Join lines, usually between a clear lens and the main disc of the marble, should be covered up. This isn’t much of an issue with soft glass, but these can be very distracting in boro. There are techniques to minimize this occurrence, but I haven’t heard of any way to fully eliminate it yet with boro. Therefore, the marble design should include some sort of pinwheeling or other surface work that will mask the existence of these lines. We don’t care if they’re there—as long we can’t see them. If you can master all of these marble attributes, then it’s just a matter of coming up with sweet designs that we can’t live without. There are a few points to be made about marble design as well. One of these is symmetry. In general, marble collectors love symmetry in their marbles. The sphere lends itself beautifully to this application, since a sphere can always be partitioned into evenly matched sections no matter how small you go. For the nonabstract designs,we love to see tight divisions, controlled and even dots, and straight lines (if they’re supposed to be straight). Really focus on quantity control in your dot creation and get just the right amount of glass every time for just the right size dots. Focus on the placement of those dots so there’s just the right number in each hemisphere or quadrant. The tighter the design, the more appealing it is, and you can garner a reputation for being an artist who pays attention to the details. We like anal retentiveness in our artists. Woo-hoo! Color is another all-important factor that I think is often overlooked by artists, especially when they are starting out. There are some artists who are masters of color combination in glass and who can actually talk your ears off about it. This is a good thing, because ears can always grow back! Take some color classes if you can or simply study color wherever you can find the knowledge base.

Learn how colors interact, especially within the context of glass. It’s just a fact that some combinations are pleasing to the human eye and others make you want to dive off a building. Few things make me want to jump as much as having a marble that has a wonderful design in the lens and a wonderful design on the backside, and yet the colors in the two different designs (inside and out) clash like a wolf in a chicken coop. A perfect marble design needs to flow all the way around and through the design. Make sure the colors you are choosing are going to bring contented grins to the mugs of your collectors.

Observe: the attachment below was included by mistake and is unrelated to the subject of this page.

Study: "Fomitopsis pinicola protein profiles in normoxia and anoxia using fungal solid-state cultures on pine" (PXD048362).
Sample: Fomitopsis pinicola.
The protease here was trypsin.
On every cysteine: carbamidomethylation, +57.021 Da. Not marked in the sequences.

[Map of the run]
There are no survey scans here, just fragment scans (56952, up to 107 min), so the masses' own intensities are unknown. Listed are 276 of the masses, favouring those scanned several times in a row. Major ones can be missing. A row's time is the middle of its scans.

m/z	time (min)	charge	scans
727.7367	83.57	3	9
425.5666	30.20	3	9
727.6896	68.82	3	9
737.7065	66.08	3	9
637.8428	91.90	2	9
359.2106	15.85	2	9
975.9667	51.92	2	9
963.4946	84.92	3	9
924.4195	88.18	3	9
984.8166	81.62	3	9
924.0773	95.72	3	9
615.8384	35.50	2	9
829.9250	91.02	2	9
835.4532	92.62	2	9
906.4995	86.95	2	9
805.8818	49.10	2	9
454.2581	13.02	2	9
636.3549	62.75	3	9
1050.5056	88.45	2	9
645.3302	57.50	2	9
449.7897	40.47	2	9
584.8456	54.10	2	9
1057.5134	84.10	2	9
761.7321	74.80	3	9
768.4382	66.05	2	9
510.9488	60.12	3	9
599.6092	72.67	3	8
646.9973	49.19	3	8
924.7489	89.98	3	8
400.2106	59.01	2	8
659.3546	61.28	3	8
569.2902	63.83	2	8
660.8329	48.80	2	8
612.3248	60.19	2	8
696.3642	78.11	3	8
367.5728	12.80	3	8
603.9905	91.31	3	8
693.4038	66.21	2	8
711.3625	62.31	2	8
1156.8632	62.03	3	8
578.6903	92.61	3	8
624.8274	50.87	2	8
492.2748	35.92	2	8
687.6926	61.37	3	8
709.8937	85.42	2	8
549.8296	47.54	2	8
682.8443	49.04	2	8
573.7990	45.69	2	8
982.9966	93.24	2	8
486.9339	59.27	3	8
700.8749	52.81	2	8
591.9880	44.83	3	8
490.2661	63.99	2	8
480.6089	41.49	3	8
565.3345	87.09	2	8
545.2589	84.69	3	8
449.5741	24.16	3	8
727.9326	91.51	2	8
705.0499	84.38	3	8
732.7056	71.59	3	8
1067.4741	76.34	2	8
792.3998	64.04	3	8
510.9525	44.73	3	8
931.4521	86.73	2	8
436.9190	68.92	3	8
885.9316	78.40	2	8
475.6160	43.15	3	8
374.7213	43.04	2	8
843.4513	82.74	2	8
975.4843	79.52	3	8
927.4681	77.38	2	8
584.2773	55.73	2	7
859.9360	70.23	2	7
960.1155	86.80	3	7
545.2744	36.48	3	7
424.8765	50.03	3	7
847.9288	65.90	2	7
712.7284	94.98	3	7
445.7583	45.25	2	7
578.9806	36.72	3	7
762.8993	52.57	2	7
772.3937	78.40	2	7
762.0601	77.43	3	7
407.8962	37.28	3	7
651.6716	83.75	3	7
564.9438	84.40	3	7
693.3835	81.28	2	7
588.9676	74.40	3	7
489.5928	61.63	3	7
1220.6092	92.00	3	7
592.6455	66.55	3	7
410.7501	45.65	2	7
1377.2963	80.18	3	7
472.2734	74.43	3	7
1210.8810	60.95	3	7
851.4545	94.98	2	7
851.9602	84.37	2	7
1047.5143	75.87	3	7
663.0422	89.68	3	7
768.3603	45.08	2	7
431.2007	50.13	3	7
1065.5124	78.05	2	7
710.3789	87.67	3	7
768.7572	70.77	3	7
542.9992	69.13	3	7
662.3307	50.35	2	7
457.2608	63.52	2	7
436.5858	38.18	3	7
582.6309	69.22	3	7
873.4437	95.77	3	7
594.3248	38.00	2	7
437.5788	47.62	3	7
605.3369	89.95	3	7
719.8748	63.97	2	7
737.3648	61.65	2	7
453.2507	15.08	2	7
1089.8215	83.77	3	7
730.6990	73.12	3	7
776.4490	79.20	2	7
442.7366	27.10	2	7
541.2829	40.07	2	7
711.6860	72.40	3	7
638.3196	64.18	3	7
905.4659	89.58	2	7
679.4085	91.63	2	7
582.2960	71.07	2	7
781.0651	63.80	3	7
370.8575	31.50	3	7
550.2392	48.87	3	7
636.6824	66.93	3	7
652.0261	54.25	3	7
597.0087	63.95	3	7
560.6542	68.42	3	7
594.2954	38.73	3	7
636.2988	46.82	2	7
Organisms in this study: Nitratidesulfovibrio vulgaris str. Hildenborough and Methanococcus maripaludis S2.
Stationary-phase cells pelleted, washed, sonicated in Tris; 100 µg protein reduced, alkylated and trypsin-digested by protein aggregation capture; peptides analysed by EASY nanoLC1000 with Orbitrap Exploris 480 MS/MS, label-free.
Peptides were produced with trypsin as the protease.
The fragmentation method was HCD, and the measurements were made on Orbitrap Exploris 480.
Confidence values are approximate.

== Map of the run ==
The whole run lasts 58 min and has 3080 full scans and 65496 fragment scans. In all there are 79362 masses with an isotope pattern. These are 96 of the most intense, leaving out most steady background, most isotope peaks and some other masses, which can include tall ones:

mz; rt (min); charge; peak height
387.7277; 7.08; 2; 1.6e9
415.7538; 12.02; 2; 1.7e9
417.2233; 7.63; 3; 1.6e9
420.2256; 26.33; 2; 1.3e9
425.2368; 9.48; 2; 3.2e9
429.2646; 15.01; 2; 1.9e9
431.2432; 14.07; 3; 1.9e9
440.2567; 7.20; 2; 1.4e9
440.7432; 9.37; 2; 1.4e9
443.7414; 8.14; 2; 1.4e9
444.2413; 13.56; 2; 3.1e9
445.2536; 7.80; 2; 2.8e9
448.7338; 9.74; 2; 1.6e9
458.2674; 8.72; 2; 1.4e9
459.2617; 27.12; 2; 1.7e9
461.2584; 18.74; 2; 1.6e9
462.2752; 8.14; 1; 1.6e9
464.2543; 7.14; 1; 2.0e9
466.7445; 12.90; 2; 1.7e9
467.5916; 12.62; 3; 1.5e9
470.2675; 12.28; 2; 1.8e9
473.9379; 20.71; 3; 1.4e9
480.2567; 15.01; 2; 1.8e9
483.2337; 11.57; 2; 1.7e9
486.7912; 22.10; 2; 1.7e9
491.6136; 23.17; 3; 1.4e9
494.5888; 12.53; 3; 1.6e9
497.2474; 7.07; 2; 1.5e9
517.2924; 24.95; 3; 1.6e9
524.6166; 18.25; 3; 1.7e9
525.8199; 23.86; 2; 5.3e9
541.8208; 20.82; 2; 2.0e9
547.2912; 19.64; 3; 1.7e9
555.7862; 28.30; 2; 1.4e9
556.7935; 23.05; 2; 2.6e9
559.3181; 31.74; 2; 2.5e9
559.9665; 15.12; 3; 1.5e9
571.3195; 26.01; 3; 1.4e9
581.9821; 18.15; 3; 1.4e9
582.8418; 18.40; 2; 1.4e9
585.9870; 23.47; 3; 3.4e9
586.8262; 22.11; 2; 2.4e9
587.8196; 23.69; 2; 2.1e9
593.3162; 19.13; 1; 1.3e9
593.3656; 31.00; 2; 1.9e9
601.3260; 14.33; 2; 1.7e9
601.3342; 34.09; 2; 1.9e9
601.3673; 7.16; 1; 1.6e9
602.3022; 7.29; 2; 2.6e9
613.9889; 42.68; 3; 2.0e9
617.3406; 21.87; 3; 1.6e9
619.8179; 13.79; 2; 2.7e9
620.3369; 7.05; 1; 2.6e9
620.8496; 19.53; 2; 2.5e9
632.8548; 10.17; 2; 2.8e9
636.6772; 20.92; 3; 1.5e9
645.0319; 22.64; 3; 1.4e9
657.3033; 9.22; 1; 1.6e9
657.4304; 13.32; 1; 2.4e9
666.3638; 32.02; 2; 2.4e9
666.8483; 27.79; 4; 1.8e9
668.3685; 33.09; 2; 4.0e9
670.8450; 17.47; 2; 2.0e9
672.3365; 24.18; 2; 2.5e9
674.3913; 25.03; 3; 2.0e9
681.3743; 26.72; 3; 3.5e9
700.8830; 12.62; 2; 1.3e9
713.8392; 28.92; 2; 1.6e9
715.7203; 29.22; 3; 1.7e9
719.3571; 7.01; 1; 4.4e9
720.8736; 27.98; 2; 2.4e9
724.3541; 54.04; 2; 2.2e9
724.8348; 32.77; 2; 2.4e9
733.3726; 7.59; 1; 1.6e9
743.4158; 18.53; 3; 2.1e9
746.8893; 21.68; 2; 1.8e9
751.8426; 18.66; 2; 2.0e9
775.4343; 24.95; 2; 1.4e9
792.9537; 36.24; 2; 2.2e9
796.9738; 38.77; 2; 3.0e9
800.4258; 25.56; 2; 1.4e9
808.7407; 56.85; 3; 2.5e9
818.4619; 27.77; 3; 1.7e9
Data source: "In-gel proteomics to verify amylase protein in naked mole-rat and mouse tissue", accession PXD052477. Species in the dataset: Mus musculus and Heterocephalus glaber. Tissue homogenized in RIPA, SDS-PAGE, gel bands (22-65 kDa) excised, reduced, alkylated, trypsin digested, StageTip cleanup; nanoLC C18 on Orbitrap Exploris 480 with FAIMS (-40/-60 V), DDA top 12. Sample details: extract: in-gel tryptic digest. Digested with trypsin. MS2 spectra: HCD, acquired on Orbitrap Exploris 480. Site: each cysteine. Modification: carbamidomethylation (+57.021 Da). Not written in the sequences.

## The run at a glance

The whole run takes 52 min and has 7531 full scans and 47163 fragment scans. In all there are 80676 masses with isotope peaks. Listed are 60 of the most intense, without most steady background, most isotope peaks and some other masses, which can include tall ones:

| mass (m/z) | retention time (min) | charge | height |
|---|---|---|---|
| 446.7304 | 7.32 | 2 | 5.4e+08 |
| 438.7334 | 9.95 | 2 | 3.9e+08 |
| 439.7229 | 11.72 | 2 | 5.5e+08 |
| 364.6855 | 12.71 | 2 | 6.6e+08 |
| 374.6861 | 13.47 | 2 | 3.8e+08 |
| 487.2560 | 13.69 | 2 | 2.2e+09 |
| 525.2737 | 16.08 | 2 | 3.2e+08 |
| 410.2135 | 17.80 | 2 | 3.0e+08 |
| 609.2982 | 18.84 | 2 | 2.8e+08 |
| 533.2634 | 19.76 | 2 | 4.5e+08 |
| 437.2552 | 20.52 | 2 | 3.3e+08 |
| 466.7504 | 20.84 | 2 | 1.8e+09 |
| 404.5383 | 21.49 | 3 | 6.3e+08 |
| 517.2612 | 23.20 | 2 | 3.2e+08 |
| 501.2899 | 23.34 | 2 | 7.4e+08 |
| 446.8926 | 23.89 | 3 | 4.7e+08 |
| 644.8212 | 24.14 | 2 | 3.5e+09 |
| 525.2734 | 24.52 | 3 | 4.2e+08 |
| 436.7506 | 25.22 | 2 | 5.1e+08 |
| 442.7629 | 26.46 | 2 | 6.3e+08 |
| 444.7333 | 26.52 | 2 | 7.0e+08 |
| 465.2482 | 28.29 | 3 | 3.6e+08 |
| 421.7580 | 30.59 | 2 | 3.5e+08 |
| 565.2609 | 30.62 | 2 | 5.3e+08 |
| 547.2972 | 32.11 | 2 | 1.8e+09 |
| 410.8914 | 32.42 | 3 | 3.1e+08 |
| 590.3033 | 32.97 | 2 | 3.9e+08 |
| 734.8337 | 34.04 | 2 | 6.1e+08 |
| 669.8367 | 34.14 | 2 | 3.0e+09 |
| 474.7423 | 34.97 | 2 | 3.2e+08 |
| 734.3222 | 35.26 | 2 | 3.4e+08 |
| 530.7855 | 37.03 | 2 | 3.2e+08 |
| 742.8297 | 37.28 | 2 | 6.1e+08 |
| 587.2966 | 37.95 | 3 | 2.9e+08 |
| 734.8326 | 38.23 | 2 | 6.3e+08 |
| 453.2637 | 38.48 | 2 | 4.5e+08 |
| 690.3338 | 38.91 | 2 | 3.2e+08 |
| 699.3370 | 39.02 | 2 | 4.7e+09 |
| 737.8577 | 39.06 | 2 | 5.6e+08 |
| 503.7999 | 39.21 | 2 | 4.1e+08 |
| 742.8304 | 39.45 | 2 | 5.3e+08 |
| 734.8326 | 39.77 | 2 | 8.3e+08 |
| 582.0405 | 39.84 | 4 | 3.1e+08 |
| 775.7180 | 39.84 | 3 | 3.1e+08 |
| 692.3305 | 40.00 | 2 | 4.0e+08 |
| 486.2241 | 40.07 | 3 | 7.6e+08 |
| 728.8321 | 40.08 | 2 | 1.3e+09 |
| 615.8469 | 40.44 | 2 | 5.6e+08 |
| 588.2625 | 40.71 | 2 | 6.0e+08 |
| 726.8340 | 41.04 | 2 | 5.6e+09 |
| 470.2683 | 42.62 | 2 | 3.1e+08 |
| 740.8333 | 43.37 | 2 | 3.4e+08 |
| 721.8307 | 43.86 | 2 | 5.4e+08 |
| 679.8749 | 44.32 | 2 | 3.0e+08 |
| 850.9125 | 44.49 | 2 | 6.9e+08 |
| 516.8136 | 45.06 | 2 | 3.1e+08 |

Okay, enough about the glass. Let’s talk about the people, the artists who are creating the marbles. Some of you hermits might not realize it, but the collectors of your glass really like to get to know you! All of the collectors I’ve talked to,including myself (my other personality), say that they love chatting with the artists, getting to know who they are, where they come from, what their story is. The more we know and like the artist, the more we like the glass. It’s as simple as that. And, of course, the opposite occurs as well. If you do things to upset a collector, then the glass just doesn’t look as pretty or cool any longer. It’s basic human nature, whether we like it or not. In light of that, it behooves you as an artist to find ways to let your customers get to know you. Going to shows is a great way to do that. Spending time online in community is another. Three and a half years ago my friend, Craig Saxton, and I created an online forum called Glass Addiction (go to glassaddictionforum.com). Our vision was to bring marble collectors and artists together where we could chat, share pictures, sell glass, and generally get to know one another. We talk a lot about marbles but also other glass as well, and it’s been a wonderful success and a great way to get to know each other. Recently some of the artists from our community gathered together to create a Glass Addiction marble, which will now travel around the world to visit members of our community. We do a lot of different fun activities. Come join us if you’d like!
You’ve heard the saying, “Out of sight, out of mind”? Well, it applies to marble artists. If we’re not seeing you, we’re not thinking about you, and then we’re not buying your work as much. Some of this is basic marketing, but hey, it works. Find ways to stay in our consciousness. Shows, forums, e-mails, phone calls, cards, or any other way you can think of to communicate with collectors—do it! It is time well spent as long as the quality of your work doesn’t suffer from it. One major pet peeve of us collectors is not getting a response to communication we initiate, often through e-mail. Take the time to at least acknowledge the e-mail even if you don’t want